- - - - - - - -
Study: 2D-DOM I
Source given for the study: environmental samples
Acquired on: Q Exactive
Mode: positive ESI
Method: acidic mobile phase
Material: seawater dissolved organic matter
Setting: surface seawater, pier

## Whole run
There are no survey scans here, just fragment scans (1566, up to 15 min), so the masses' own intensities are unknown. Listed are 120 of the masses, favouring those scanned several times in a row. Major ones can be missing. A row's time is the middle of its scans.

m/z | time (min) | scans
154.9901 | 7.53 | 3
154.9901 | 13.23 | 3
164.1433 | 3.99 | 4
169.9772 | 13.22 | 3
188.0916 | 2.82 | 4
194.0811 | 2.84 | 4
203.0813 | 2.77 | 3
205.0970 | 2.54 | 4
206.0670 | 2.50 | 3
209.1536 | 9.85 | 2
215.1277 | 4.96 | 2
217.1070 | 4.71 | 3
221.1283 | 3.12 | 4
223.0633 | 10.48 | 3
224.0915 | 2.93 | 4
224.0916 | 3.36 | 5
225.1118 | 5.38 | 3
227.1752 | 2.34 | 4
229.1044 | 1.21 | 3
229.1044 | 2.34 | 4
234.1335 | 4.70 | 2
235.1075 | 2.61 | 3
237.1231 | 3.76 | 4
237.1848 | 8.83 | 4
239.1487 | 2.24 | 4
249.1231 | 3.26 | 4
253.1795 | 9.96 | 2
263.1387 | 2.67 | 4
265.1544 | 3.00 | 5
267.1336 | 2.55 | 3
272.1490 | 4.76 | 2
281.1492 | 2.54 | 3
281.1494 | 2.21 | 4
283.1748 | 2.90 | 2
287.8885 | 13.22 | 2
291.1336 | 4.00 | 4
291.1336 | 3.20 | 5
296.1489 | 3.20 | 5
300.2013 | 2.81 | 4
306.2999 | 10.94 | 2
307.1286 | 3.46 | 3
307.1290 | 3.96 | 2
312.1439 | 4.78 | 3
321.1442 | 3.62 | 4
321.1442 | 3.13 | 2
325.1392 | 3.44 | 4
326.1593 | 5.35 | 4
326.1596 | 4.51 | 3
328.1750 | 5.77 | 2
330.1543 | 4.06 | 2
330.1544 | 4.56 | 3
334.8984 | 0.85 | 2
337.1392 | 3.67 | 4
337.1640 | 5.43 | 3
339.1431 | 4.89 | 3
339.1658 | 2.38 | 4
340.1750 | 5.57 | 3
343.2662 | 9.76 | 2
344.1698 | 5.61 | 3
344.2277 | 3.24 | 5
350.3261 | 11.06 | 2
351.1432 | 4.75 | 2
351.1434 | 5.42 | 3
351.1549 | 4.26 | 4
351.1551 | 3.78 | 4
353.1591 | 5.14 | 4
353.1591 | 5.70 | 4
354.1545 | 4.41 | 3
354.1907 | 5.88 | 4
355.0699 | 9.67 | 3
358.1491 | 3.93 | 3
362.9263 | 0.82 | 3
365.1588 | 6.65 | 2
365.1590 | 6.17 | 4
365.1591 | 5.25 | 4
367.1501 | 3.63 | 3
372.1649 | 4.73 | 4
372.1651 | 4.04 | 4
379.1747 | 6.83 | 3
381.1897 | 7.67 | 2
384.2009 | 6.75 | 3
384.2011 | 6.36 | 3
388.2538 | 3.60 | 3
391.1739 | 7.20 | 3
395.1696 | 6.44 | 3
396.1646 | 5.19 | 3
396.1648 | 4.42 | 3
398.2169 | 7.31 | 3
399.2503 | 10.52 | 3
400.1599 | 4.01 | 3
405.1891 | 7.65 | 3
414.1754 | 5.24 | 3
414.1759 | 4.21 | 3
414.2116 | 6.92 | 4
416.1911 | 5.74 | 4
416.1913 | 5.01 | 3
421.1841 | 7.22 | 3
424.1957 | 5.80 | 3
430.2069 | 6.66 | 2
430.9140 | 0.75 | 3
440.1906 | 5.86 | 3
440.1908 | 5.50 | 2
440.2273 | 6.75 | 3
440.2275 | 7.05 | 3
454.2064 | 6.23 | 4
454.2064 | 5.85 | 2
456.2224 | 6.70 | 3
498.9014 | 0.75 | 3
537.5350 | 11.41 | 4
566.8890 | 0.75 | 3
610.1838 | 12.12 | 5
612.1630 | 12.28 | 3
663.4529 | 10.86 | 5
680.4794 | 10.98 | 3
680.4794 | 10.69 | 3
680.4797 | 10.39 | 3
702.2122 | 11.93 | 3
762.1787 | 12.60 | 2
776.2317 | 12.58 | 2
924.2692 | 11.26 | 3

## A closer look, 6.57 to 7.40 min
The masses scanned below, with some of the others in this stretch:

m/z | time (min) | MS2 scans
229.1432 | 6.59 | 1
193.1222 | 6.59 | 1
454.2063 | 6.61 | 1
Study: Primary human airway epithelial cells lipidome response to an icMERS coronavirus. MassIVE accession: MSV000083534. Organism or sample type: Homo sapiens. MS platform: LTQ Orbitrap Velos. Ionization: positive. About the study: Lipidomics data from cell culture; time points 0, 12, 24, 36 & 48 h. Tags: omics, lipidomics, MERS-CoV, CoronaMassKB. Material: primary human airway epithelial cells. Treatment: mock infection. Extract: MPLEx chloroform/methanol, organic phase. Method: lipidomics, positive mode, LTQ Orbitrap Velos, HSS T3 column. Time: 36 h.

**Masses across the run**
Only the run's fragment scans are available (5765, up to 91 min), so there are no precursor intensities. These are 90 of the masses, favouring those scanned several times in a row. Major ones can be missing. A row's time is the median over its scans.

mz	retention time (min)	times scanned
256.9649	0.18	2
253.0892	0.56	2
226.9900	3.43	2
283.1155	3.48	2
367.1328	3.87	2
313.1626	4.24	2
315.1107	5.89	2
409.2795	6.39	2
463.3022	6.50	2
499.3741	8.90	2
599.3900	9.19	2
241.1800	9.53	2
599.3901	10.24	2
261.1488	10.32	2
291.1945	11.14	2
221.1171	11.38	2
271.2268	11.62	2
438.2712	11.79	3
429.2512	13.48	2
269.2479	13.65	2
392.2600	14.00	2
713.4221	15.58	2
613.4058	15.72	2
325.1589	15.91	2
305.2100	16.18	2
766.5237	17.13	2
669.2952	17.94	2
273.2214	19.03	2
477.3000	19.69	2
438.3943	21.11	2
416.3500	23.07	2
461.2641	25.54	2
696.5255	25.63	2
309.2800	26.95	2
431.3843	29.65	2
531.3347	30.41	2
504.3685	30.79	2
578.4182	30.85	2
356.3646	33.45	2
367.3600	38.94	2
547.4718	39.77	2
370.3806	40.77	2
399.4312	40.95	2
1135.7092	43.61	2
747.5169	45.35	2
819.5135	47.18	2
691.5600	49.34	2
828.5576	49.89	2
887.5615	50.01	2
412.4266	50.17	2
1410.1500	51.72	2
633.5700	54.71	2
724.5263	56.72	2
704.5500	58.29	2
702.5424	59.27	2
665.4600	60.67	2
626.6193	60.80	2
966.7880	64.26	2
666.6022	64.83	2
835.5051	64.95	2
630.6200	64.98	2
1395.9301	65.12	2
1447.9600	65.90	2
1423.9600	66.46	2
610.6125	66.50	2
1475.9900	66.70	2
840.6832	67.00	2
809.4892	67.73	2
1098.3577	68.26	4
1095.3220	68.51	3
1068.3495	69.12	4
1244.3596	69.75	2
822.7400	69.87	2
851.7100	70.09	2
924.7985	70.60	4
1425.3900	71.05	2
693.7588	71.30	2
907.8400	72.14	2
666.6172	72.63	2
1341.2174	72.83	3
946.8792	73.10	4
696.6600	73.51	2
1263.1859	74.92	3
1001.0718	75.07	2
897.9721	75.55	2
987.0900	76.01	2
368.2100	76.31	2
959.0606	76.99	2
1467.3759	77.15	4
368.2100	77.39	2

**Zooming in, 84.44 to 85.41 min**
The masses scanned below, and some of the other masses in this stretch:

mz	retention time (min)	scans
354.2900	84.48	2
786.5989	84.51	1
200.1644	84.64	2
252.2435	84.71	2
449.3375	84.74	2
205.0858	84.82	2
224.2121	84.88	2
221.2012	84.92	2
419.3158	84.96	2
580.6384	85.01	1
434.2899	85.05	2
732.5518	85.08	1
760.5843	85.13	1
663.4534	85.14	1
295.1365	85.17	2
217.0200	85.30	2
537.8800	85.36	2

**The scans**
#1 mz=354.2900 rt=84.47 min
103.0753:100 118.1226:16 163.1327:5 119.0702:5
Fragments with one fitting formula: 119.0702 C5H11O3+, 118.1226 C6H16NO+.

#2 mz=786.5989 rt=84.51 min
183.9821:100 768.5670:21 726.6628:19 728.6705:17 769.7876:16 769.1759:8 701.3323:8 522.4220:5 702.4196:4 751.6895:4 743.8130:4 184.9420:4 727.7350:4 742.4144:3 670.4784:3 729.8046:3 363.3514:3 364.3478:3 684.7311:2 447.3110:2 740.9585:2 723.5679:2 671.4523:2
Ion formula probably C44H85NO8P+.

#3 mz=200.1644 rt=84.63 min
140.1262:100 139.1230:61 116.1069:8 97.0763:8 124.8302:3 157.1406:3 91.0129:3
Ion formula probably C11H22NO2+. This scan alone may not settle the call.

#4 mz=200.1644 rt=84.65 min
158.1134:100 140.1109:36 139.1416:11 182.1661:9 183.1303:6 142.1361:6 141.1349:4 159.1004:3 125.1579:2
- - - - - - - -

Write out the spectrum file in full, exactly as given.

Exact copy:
Study: 2D-DOM I
Source given for the study: environmental samples
Acquired on: Q Exactive
Mode: positive ESI
Method: acidic mobile phase
Material: seawater dissolved organic matter
Setting: surface seawater, pier

## Whole run
There are no survey scans here, just fragment scans (1566, up to 15 min), so the masses' own intensities are unknown. Listed are 120 of the masses, favouring those scanned several times in a row. Major ones can be missing. A row's time is the middle of its scans.

m/z | time (min) | scans
154.9901 | 7.53 | 3
154.9901 | 13.23 | 3
164.1433 | 3.99 | 4
169.9772 | 13.22 | 3
188.0916 | 2.82 | 4
194.0811 | 2.84 | 4
203.0813 | 2.77 | 3
205.0970 | 2.54 | 4
206.0670 | 2.50 | 3
209.1536 | 9.85 | 2
215.1277 | 4.96 | 2
217.1070 | 4.71 | 3
221.1283 | 3.12 | 4
223.0633 | 10.48 | 3
224.0915 | 2.93 | 4
224.0916 | 3.36 | 5
225.1118 | 5.38 | 3
227.1752 | 2.34 | 4
229.1044 | 1.21 | 3
229.1044 | 2.34 | 4
234.1335 | 4.70 | 2
235.1075 | 2.61 | 3
237.1231 | 3.76 | 4
237.1848 | 8.83 | 4
239.1487 | 2.24 | 4
249.1231 | 3.26 | 4
253.1795 | 9.96 | 2
263.1387 | 2.67 | 4
265.1544 | 3.00 | 5
267.1336 | 2.55 | 3
272.1490 | 4.76 | 2
281.1492 | 2.54 | 3
281.1494 | 2.21 | 4
283.1748 | 2.90 | 2
287.8885 | 13.22 | 2
291.1336 | 4.00 | 4
291.1336 | 3.20 | 5
296.1489 | 3.20 | 5
300.2013 | 2.81 | 4
306.2999 | 10.94 | 2
307.1286 | 3.46 | 3
307.1290 | 3.96 | 2
312.1439 | 4.78 | 3
321.1442 | 3.62 | 4
321.1442 | 3.13 | 2
325.1392 | 3.44 | 4
326.1593 | 5.35 | 4
326.1596 | 4.51 | 3
328.1750 | 5.77 | 2
330.1543 | 4.06 | 2
330.1544 | 4.56 | 3
334.8984 | 0.85 | 2
337.1392 | 3.67 | 4
337.1640 | 5.43 | 3
339.1431 | 4.89 | 3
339.1658 | 2.38 | 4
340.1750 | 5.57 | 3
343.2662 | 9.76 | 2
344.1698 | 5.61 | 3
344.2277 | 3.24 | 5
350.3261 | 11.06 | 2
351.1432 | 4.75 | 2
351.1434 | 5.42 | 3
351.1549 | 4.26 | 4
351.1551 | 3.78 | 4
353.1591 | 5.14 | 4
353.1591 | 5.70 | 4
354.1545 | 4.41 | 3
354.1907 | 5.88 | 4
355.0699 | 9.67 | 3
358.1491 | 3.93 | 3
362.9263 | 0.82 | 3
365.1588 | 6.65 | 2
365.1590 | 6.17 | 4
365.1591 | 5.25 | 4
367.1501 | 3.63 | 3
372.1649 | 4.73 | 4
372.1651 | 4.04 | 4
379.1747 | 6.83 | 3
381.1897 | 7.67 | 2
384.2009 | 6.75 | 3
384.2011 | 6.36 | 3
388.2538 | 3.60 | 3
391.1739 | 7.20 | 3
395.1696 | 6.44 | 3
396.1646 | 5.19 | 3
396.1648 | 4.42 | 3
398.2169 | 7.31 | 3
399.2503 | 10.52 | 3
400.1599 | 4.01 | 3
405.1891 | 7.65 | 3
414.1754 | 5.24 | 3
414.1759 | 4.21 | 3
414.2116 | 6.92 | 4
416.1911 | 5.74 | 4
416.1913 | 5.01 | 3
421.1841 | 7.22 | 3
424.1957 | 5.80 | 3
430.2069 | 6.66 | 2
430.9140 | 0.75 | 3
440.1906 | 5.86 | 3
440.1908 | 5.50 | 2
440.2273 | 6.75 | 3
440.2275 | 7.05 | 3
454.2064 | 6.23 | 4
454.2064 | 5.85 | 2
456.2224 | 6.70 | 3
498.9014 | 0.75 | 3
537.5350 | 11.41 | 4
566.8890 | 0.75 | 3
610.1838 | 12.12 | 5
612.1630 | 12.28 | 3
663.4529 | 10.86 | 5
680.4794 | 10.98 | 3
680.4794 | 10.69 | 3
680.4797 | 10.39 | 3
702.2122 | 11.93 | 3
762.1787 | 12.60 | 2
776.2317 | 12.58 | 2
924.2692 | 11.26 | 3

## A closer look, 6.57 to 7.40 min
The masses scanned below, with some of the others in this stretch:

m/z | time (min) | MS2 scans
229.1432 | 6.59 | 1
193.1222 | 6.59 | 1
454.2063 | 6.61 | 1
Study: Primary human airway epithelial cells lipidome response to an icMERS coronavirus. MassIVE accession: MSV000083534. Organism or sample type: Homo sapiens. MS platform: LTQ Orbitrap Velos. Ionization: positive. About the study: Lipidomics data from cell culture; time points 0, 12, 24, 36 & 48 h. Tags: omics, lipidomics, MERS-CoV, CoronaMassKB. Material: primary human airway epithelial cells. Treatment: mock infection. Extract: MPLEx chloroform/methanol, organic phase. Method: lipidomics, positive mode, LTQ Orbitrap Velos, HSS T3 column. Time: 36 h.

**Masses across the run**
Only the run's fragment scans are available (5765, up to 91 min), so there are no precursor intensities. These are 90 of the masses, favouring those scanned several times in a row. Major ones can be missing. A row's time is the median over its scans.

mz	retention time (min)	times scanned
256.9649	0.18	2
253.0892	0.56	2
226.9900	3.43	2
283.1155	3.48	2
367.1328	3.87	2
313.1626	4.24	2
315.1107	5.89	2
409.2795	6.39	2
463.3022	6.50	2
499.3741	8.90	2
599.3900	9.19	2
241.1800	9.53	2
599.3901	10.24	2
261.1488	10.32	2
291.1945	11.14	2
221.1171	11.38	2
271.2268	11.62	2
438.2712	11.79	3
429.2512	13.48	2
269.2479	13.65	2
392.2600	14.00	2
713.4221	15.58	2
613.4058	15.72	2
325.1589	15.91	2
305.2100	16.18	2
766.5237	17.13	2
669.2952	17.94	2
273.2214	19.03	2
477.3000	19.69	2
438.3943	21.11	2
416.3500	23.07	2
461.2641	25.54	2
696.5255	25.63	2
309.2800	26.95	2
431.3843	29.65	2
531.3347	30.41	2
504.3685	30.79	2
578.4182	30.85	2
356.3646	33.45	2
367.3600	38.94	2
547.4718	39.77	2
370.3806	40.77	2
399.4312	40.95	2
1135.7092	43.61	2
747.5169	45.35	2
819.5135	47.18	2
691.5600	49.34	2
828.5576	49.89	2
887.5615	50.01	2
412.4266	50.17	2
1410.1500	51.72	2
633.5700	54.71	2
724.5263	56.72	2
704.5500	58.29	2
702.5424	59.27	2
665.4600	60.67	2
626.6193	60.80	2
966.7880	64.26	2
666.6022	64.83	2
835.5051	64.95	2
630.6200	64.98	2
1395.9301	65.12	2
1447.9600	65.90	2
1423.9600	66.46	2
610.6125	66.50	2
1475.9900	66.70	2
840.6832	67.00	2
809.4892	67.73	2
1098.3577	68.26	4
1095.3220	68.51	3
1068.3495	69.12	4
1244.3596	69.75	2
822.7400	69.87	2
851.7100	70.09	2
924.7985	70.60	4
1425.3900	71.05	2
693.7588	71.30	2
907.8400	72.14	2
666.6172	72.63	2
1341.2174	72.83	3
946.8792	73.10	4
696.6600	73.51	2
1263.1859	74.92	3
1001.0718	75.07	2
897.9721	75.55	2
987.0900	76.01	2
368.2100	76.31	2
959.0606	76.99	2
1467.3759	77.15	4
368.2100	77.39	2

**Zooming in, 84.44 to 85.41 min**
The masses scanned below, and some of the other masses in this stretch:

mz	retention time (min)	scans
354.2900	84.48	2
786.5989	84.51	1
200.1644	84.64	2
252.2435	84.71	2
449.3375	84.74	2
205.0858	84.82	2
224.2121	84.88	2
221.2012	84.92	2
419.3158	84.96	2
580.6384	85.01	1
434.2899	85.05	2
732.5518	85.08	1
760.5843	85.13	1
663.4534	85.14	1
295.1365	85.17	2
217.0200	85.30	2
537.8800	85.36	2

**The scans**
#1 mz=354.2900 rt=84.47 min
103.0753:100 118.1226:16 163.1327:5 119.0702:5
Fragments with one fitting formula: 119.0702 C5H11O3+, 118.1226 C6H16NO+.

#2 mz=786.5989 rt=84.51 min
183.9821:100 768.5670:21 726.6628:19 728.6705:17 769.7876:16 769.1759:8 701.3323:8 522.4220:5 702.4196:4 751.6895:4 743.8130:4 184.9420:4 727.7350:4 742.4144:3 670.4784:3 729.8046:3 363.3514:3 364.3478:3 684.7311:2 447.3110:2 740.9585:2 723.5679:2 671.4523:2
Ion formula probably C44H85NO8P+.

#3 mz=200.1644 rt=84.63 min
140.1262:100 139.1230:61 116.1069:8 97.0763:8 124.8302:3 157.1406:3 91.0129:3
Ion formula probably C11H22NO2+. This scan alone may not settle the call.

#4 mz=200.1644 rt=84.65 min
158.1134:100 140.1109:36 139.1416:11 182.1661:9 183.1303:6 142.1361:6 141.1349:4 159.1004:3 125.1579:2